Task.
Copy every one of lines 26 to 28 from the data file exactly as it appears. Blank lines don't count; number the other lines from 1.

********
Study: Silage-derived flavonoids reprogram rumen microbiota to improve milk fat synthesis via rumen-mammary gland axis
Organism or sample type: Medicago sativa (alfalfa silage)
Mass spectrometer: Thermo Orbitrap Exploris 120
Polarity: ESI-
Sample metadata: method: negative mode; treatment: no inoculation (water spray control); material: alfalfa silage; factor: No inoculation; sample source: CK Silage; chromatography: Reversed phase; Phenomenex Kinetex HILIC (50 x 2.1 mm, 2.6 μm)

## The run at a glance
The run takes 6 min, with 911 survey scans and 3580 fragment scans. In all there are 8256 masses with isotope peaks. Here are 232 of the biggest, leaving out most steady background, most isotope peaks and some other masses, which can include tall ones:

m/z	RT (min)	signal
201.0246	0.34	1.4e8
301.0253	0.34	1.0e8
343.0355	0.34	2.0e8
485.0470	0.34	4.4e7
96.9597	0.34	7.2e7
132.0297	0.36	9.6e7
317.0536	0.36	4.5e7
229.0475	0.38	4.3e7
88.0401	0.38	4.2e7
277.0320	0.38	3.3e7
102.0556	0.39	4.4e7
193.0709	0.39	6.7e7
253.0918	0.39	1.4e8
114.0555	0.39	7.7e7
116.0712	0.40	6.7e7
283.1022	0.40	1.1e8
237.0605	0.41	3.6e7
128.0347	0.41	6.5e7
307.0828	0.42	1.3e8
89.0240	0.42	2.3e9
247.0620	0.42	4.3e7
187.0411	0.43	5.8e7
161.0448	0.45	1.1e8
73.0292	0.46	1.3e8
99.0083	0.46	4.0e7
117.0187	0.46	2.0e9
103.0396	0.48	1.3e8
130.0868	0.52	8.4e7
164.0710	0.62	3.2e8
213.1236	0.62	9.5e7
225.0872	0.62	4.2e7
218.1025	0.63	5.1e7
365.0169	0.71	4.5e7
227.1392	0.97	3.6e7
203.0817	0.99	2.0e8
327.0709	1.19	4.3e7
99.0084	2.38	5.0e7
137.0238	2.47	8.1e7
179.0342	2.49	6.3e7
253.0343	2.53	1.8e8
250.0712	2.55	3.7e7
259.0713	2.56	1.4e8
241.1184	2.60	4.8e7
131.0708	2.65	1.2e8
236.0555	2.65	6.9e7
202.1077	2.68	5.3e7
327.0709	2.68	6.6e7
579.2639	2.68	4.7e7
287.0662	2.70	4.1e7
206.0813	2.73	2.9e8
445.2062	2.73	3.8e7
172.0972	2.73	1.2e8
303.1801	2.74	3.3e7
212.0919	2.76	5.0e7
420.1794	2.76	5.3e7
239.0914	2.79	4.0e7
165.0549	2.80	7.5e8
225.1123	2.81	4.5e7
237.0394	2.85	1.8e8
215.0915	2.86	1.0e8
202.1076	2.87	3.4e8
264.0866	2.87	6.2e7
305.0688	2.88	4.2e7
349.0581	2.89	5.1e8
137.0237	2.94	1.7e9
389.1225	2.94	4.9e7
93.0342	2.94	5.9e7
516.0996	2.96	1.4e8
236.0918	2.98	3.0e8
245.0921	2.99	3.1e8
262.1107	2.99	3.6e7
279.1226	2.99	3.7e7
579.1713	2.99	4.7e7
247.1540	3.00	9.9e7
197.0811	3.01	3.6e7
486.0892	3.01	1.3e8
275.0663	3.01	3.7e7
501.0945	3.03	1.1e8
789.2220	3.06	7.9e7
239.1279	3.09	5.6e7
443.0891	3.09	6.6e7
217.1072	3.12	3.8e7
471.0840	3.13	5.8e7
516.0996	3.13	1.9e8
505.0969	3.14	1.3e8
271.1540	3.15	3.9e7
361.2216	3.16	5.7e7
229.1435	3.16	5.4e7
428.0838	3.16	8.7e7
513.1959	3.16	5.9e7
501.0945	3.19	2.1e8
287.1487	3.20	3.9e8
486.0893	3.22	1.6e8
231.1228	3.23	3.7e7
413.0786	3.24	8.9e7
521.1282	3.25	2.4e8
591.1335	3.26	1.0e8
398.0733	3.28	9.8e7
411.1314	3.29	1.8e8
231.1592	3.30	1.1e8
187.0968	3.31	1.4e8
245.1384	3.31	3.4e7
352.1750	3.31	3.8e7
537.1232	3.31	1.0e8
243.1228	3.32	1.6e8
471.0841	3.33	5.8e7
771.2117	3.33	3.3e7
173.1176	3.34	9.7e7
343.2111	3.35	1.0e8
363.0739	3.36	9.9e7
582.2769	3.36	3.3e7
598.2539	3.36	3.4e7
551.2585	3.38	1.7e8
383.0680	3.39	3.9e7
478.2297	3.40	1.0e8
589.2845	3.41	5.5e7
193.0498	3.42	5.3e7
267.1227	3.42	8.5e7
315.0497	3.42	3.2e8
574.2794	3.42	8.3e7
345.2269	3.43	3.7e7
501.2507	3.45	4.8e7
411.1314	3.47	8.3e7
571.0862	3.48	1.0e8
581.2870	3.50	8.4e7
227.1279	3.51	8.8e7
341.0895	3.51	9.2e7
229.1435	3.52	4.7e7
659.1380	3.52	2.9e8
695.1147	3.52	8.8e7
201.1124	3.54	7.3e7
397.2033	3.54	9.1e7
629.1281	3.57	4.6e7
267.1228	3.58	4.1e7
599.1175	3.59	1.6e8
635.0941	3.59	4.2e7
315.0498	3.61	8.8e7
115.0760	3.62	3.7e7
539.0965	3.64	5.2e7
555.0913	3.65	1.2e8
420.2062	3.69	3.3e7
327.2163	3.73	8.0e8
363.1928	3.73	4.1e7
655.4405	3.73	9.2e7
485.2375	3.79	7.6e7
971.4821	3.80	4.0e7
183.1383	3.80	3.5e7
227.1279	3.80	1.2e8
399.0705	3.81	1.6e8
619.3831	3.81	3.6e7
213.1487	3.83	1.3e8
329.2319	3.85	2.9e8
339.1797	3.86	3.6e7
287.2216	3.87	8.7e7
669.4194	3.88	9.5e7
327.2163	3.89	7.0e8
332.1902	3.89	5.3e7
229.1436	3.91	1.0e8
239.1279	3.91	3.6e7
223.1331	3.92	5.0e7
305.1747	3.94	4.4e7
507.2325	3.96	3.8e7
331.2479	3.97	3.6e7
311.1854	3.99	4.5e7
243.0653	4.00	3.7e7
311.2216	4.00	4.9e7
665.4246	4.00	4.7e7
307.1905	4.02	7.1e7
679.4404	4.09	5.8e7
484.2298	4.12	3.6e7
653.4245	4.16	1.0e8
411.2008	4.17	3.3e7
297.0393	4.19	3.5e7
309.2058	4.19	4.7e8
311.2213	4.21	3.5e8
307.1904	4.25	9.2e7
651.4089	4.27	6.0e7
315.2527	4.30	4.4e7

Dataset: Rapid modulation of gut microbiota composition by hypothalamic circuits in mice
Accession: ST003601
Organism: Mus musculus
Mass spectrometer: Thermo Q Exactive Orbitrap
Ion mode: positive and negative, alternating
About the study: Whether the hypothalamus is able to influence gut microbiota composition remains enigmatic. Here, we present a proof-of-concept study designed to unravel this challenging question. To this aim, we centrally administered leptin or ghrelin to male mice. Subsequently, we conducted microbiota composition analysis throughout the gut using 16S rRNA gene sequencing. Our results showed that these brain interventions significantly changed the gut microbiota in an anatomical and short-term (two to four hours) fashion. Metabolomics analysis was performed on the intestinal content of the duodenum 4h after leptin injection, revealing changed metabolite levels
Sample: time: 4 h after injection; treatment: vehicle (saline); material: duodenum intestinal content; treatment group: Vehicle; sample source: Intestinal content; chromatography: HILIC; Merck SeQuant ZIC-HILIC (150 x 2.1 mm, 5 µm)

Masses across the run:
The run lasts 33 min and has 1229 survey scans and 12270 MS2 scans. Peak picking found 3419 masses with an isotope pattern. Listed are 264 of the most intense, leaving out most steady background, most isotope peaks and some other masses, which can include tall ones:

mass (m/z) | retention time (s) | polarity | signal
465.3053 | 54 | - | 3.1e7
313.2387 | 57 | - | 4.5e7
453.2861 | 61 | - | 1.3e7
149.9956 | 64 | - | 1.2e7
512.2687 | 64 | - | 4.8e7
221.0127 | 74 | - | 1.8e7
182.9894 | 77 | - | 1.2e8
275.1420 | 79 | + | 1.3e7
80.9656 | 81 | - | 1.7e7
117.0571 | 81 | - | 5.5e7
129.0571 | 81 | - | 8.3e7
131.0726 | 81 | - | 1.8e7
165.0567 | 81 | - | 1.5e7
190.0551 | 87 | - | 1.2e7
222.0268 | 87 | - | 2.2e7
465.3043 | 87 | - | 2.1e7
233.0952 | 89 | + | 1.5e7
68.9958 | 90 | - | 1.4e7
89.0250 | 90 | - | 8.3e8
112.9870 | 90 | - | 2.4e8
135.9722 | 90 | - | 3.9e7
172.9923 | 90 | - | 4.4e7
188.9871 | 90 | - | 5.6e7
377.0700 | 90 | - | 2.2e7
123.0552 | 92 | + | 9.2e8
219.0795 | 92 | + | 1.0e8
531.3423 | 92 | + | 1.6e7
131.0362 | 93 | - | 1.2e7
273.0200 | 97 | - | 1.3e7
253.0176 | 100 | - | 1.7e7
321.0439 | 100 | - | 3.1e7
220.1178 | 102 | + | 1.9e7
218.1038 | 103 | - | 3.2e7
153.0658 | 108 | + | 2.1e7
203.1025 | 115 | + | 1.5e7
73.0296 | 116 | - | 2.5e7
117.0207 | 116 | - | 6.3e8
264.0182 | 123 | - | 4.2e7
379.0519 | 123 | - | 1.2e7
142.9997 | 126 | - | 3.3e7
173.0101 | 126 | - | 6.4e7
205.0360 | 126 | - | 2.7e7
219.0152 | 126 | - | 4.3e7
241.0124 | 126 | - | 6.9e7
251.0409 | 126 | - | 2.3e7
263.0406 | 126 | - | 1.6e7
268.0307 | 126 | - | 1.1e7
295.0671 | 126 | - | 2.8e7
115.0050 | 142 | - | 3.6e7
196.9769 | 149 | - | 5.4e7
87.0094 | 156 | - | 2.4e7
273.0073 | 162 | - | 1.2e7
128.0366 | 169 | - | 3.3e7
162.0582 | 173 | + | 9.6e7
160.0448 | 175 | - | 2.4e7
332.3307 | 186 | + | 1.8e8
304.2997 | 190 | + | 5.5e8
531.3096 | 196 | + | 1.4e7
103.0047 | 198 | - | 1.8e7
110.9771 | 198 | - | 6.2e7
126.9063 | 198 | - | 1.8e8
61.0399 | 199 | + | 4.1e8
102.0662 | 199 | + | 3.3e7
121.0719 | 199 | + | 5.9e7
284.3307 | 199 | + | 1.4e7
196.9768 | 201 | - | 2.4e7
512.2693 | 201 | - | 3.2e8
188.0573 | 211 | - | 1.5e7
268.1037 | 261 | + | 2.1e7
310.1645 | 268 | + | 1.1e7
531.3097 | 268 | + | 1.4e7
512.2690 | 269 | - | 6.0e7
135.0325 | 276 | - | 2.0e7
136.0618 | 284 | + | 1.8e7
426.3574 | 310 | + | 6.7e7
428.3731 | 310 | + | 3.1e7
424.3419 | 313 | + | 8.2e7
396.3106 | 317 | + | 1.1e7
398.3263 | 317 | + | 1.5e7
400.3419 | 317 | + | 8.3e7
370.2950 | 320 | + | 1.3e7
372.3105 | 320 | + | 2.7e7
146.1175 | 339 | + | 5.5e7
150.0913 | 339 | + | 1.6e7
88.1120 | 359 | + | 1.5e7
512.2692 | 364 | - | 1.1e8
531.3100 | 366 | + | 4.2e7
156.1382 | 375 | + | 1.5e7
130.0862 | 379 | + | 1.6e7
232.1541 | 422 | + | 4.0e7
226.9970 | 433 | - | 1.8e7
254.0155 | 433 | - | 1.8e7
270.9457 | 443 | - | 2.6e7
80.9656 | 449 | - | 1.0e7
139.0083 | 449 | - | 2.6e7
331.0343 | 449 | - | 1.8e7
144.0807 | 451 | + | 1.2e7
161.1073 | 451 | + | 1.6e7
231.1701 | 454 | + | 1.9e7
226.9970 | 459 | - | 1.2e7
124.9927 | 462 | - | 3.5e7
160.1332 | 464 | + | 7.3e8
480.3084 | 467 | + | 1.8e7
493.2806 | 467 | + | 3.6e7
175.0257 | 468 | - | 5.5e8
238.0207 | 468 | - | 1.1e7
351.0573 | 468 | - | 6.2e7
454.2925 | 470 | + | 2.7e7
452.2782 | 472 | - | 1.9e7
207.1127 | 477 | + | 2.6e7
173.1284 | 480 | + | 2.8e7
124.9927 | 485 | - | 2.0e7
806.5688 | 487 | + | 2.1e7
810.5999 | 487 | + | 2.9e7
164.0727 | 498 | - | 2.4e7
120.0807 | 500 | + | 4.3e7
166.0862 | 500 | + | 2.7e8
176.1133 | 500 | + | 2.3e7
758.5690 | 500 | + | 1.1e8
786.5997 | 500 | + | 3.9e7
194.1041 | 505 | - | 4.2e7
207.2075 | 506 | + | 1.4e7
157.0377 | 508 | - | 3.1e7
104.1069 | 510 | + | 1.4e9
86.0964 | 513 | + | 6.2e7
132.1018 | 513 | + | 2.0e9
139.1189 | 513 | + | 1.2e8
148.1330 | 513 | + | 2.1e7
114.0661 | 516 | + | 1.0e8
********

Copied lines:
128.0347	0.41	6.5e7
307.0828	0.42	1.3e8
89.0240	0.42	2.3e9